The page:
How OSIRIS-REx will snag a sample from asteroid Bennu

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This diagram illustrates the major events planned during OSIRIS-REx’s descent to asteroid Bennu on Oct. 20 for a touch and go landing. Credit: NASA/Goddard/University of Arizona

Mars rovers go through seven minutes of terror when they plunge into the Martian atmosphere at hypersonic speed. NASA’s OSIRIS-REx spacecraft will take a more glacial approach to its asteroid target Tuesday, and the event will be more akin to four-and-a-half hours of mild anxiety for ground teams, according to the mission’s operations manager.

The robotic explorer is set to snag a sample from asteroid Bennu, a clump of rock stretching a third of a mile (500 meters) wide located 207 million miles (334 million kilometers) from Earth. OSIRIS-REx will return the specimens to Earth in 2023 for detailed analysis in terrestrial laboratories.

The spacecraft will perform all its maneuvers Tuesday autonomously, navigating its way around Bennu’s weak gravity field using on-board algorithms that track landmarks on the asteroid and compare them to pre-loaded maps.

Read our comprehensive preview story for more details on the mission. Here is a list of the major events during the touch and go maneuver.

  • 1:50 p.m. EDT (1750 GMT): OSIRIS-REx fires thrusters to leave a “safe-home orbit” roughly 0.6 miles (1 kilometer) from asteroid Bennu. The burn will change the craft’s velocity relative to the asteroid by less than 0.2 mph, or about 8 centimeters per second.
  • 2:10 p.m. EDT (1810 GMT): OSIRIS-REx extends its robotic sampling arm — called the Touch And Go Sample Acquisition Mechanism, or TAGSAM. The arm is about 11 feet (3.35 meters) long, with a drum-shaped fixture on the end that resembles an air filter affixed to an antique automobile.
  • 5:29 p.m. EDT (2129 GMT): OSIRIS-REx turns to the attitude, or orientation, for the final descent to the asteroid.
  • 5:36 p.m. EDT (2136 GMT): OSIRIS-REx begins adjusting its two solar array wings to a “Y-wing” configuration to safely position them away from the asteroid’s surface.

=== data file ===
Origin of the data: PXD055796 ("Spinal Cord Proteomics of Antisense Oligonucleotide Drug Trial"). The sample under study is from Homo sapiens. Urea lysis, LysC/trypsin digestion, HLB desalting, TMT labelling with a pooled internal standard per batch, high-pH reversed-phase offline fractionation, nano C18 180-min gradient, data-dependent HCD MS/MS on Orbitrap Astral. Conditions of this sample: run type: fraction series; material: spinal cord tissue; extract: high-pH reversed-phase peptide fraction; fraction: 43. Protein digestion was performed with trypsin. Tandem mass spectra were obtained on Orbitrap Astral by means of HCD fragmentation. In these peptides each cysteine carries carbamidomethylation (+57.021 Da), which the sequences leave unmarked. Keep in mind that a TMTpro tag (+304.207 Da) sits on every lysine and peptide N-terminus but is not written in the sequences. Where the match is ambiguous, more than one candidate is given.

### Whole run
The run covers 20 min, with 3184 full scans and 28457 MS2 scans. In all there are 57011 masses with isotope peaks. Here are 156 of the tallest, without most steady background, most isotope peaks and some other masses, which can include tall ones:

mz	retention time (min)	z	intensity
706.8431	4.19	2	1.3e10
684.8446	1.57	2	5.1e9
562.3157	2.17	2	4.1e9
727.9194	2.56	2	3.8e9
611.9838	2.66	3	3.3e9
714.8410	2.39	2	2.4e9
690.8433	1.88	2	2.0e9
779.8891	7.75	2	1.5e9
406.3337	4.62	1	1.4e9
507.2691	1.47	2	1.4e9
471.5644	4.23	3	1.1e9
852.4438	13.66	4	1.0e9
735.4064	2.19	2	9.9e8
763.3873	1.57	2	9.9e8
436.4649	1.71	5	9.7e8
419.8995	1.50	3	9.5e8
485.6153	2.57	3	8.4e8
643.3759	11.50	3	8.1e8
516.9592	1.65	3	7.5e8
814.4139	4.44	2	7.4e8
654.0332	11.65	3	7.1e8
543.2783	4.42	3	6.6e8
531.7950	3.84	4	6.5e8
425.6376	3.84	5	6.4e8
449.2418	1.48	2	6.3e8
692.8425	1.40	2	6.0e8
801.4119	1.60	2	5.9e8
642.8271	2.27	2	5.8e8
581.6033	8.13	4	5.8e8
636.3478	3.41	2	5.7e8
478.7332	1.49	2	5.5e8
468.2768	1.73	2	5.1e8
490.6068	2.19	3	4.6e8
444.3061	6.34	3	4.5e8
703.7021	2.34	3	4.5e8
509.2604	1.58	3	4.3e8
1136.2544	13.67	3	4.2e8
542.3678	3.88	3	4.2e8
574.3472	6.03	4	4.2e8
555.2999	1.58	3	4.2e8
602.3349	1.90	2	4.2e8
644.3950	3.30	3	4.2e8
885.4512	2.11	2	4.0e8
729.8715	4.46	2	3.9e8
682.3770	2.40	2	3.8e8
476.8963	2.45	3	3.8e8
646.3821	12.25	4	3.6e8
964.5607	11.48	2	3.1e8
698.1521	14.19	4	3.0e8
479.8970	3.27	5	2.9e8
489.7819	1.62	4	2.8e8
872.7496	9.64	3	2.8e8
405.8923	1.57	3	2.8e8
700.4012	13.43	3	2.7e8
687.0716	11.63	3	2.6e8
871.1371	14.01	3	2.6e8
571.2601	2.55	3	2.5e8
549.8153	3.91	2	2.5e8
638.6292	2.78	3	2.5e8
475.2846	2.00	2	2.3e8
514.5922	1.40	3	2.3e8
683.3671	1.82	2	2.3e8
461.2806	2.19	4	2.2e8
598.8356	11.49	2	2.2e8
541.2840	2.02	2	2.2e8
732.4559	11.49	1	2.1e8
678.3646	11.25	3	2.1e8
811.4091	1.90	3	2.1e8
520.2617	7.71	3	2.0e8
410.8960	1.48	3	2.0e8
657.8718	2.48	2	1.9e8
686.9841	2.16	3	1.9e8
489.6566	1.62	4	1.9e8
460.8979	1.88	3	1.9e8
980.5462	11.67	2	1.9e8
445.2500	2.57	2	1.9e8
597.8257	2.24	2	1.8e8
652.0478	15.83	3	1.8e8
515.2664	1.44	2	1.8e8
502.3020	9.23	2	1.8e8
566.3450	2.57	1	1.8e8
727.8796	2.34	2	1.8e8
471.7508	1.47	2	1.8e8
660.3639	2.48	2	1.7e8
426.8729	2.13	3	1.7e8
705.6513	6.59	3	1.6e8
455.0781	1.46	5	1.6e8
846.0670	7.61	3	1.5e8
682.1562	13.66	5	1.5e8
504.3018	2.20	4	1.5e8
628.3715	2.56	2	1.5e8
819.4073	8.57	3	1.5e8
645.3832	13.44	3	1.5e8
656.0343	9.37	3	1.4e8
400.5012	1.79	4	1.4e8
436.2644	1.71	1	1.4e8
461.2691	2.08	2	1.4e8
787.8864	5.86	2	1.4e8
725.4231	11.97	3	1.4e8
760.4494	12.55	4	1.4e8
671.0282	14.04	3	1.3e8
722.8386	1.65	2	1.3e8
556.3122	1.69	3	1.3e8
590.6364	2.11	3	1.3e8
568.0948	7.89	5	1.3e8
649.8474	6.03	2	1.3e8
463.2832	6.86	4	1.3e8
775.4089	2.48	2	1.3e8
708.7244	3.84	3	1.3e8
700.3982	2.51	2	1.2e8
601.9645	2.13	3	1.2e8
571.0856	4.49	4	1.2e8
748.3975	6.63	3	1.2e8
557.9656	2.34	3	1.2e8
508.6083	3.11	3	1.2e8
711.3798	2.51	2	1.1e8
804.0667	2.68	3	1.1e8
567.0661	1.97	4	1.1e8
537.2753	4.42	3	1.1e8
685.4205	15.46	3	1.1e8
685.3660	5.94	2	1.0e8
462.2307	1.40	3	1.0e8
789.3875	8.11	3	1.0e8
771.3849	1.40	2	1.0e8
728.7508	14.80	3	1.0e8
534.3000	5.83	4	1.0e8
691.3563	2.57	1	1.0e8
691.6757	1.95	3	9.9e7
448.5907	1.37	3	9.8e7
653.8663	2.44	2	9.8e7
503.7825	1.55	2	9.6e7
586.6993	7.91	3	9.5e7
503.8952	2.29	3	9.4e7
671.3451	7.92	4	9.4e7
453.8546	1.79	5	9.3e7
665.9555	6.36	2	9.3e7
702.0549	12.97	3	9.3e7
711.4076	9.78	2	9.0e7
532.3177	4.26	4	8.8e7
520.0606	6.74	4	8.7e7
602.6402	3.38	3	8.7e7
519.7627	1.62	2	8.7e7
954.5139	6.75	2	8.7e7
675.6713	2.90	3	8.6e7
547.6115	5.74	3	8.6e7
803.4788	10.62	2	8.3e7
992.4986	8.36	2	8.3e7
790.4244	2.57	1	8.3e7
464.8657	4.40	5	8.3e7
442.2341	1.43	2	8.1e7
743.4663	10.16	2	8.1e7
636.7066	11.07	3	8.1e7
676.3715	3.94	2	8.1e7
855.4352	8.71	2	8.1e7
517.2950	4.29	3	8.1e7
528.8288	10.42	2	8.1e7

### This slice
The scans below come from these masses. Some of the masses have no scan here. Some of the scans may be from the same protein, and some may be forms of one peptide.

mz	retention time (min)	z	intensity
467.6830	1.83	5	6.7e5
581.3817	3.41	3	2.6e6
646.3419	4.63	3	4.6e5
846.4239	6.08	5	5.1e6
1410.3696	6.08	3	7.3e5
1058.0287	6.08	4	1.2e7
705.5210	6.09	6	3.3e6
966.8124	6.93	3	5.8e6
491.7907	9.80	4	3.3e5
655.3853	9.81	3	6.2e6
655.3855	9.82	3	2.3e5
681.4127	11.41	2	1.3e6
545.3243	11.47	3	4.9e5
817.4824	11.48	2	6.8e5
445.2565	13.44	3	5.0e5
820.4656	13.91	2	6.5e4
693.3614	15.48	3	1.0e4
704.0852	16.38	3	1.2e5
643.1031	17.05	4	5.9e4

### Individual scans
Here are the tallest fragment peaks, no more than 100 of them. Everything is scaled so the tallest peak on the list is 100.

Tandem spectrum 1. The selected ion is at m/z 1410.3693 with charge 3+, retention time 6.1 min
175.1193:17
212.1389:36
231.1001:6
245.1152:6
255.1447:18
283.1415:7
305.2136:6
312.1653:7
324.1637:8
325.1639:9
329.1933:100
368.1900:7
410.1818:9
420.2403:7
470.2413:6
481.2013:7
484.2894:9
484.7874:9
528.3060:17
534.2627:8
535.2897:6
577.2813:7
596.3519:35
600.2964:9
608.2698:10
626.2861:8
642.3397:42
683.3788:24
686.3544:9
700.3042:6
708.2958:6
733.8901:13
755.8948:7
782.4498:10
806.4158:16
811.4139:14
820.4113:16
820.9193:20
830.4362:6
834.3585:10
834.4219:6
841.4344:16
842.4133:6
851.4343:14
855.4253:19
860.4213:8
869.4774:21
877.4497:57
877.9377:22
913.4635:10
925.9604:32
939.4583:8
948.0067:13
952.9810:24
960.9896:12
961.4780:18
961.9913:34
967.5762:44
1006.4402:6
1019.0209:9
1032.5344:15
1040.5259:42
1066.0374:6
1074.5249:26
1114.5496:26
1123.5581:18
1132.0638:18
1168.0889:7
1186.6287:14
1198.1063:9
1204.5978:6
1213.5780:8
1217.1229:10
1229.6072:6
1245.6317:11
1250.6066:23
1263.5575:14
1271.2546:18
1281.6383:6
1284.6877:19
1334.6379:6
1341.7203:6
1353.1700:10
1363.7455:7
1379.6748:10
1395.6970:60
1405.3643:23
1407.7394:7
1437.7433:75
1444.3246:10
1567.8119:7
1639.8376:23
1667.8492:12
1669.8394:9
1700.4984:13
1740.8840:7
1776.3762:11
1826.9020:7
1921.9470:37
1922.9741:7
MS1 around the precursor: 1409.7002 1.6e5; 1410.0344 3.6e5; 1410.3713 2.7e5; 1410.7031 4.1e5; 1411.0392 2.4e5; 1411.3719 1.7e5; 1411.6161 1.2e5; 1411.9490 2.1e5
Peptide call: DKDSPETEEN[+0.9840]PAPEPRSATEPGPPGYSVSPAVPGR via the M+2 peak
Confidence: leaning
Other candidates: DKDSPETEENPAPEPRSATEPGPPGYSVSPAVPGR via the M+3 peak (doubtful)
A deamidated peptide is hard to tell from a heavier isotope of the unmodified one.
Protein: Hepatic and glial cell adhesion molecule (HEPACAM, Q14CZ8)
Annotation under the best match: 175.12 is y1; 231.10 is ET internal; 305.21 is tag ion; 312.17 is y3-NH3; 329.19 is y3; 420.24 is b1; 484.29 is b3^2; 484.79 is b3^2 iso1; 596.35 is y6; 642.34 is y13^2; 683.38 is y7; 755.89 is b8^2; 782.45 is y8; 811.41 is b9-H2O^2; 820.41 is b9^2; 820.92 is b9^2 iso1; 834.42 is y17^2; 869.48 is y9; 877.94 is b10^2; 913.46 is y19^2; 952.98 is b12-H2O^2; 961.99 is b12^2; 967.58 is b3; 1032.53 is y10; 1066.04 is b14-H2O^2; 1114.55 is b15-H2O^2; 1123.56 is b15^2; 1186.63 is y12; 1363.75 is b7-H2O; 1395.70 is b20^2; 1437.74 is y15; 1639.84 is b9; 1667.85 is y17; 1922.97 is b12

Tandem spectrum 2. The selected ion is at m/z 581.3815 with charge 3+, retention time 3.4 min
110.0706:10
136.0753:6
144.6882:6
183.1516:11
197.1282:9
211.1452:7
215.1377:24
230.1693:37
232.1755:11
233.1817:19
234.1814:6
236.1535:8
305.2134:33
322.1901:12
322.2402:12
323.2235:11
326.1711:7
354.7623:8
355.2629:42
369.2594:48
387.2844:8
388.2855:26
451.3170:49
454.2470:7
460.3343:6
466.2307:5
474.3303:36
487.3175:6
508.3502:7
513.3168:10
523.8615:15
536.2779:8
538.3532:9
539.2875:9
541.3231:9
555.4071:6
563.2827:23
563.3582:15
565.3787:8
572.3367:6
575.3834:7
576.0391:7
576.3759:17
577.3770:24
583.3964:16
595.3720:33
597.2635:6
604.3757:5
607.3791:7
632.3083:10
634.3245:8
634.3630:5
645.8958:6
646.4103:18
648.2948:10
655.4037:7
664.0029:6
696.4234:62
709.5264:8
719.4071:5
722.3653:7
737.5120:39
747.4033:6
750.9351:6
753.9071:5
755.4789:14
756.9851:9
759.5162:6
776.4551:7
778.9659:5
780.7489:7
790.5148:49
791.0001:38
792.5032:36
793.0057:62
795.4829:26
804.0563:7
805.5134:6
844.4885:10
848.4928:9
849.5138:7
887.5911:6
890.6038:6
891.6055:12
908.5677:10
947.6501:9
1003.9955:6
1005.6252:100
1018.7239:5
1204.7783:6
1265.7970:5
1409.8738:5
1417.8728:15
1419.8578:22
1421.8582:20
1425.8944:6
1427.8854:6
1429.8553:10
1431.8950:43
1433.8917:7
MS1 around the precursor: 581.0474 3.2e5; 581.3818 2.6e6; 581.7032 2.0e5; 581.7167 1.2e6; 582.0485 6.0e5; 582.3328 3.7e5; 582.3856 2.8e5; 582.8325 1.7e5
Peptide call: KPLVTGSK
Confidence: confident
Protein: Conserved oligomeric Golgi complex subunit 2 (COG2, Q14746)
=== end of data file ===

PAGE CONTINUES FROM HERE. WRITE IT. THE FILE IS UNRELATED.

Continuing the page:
• 5:50 p.m. EDT (2150 GMT): OSIRIS-REx performs a checkpoint burn to allow the spacecraft to begin a free fall toward the asteroid.
  • 6:00 p.m. EDT (2200 GMT): OSIRIS-REx performs a matchpoint burn about 50 meters (164 feet) from the asteroid to slow its descent to a speed of about 0.2 mph (10 centimeters per second).
  • 6:11 p.m. EDT (2211 GMT): OSIRIS-REx’s natural feature tracking navigation system autonomously determines whether the spacecraft is heading to a safe area for the sampling attempt. If not, this is the last chance for the spacecraft to command an abort and back away.
  • 6:12 p.m. EDT (2212 GMT): OSIRIS-REx’s TAGSAM contacts the asteroid and discharges a bottle of compressed nitrogen gas to scour up bits of dust and rock up to 8 inches (20 centimeters) beneath Bennu’s surface. After 10 to 15 seconds, the spacecraft will fire thrusters to begin ascending from the asteroid.

During the most critical phases of the descent, the spacecraft will only send limited telemetry data back to Earth. Later Tuesday night, OSIRIS-REx will reestablish high data rate communications with ground teams, and controllers will be able to fully assess how the spacecraft performed.

The first images from the touch and go will be beamed back to Earth on Wednesday to show how the sampling system worked, and giving an early indication of whether the spacecraft gathered the expected specimens.

On Saturday, controllers are scheduled to command OSIRIS-REx into a spin maneuver to measure its moment of inertia. Engineers will compare the results to a similar maneuver before the sampling run, yielding an estimate of how much mass the spacecraft grabbed from Bennu.

“The requirement is 60 grams,” said Dante Lauretta, the mission’s principal investigator from the University of Arizona. “That’s based on the science team, where we’ve looked at all the laboratories across the world that we want to send material to, and how much material do we need to get the information about the organic chemistry, the hydrated minerals, the ages, exposures, all kinds of information about the sample. So the science needs the 60 grams.

“But TAGSAM actually was tested to pick up at least 150 grams (one-third of a pound),” Lauretta said. “And in the best case scenario where the TAGSAM filter is filled up … we might have a kilogram of sample or more.”

“The best outcome would be that we would collect a massive sample,” said Heather Enos, OSIRIS-REx’s deputy principal investigator at the University of Arizona. “We say we have a requirement for 60 grams, or 2 ounces, but we have the capability of collecting up to 2 kilograms. I would love for that capsule to be completely full.”

If NASA is satisfied with the amount of material picked up by OSIRIS-REx, agency leaders could decide Oct. 30 that the mission has met its sample collection requirement. In that case, the spacecraft will continue remote sensing observations of the asteroid before beginning its return to Earth in mid-2021.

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Follow Stephen Clark on Twitter: @StephenClark1.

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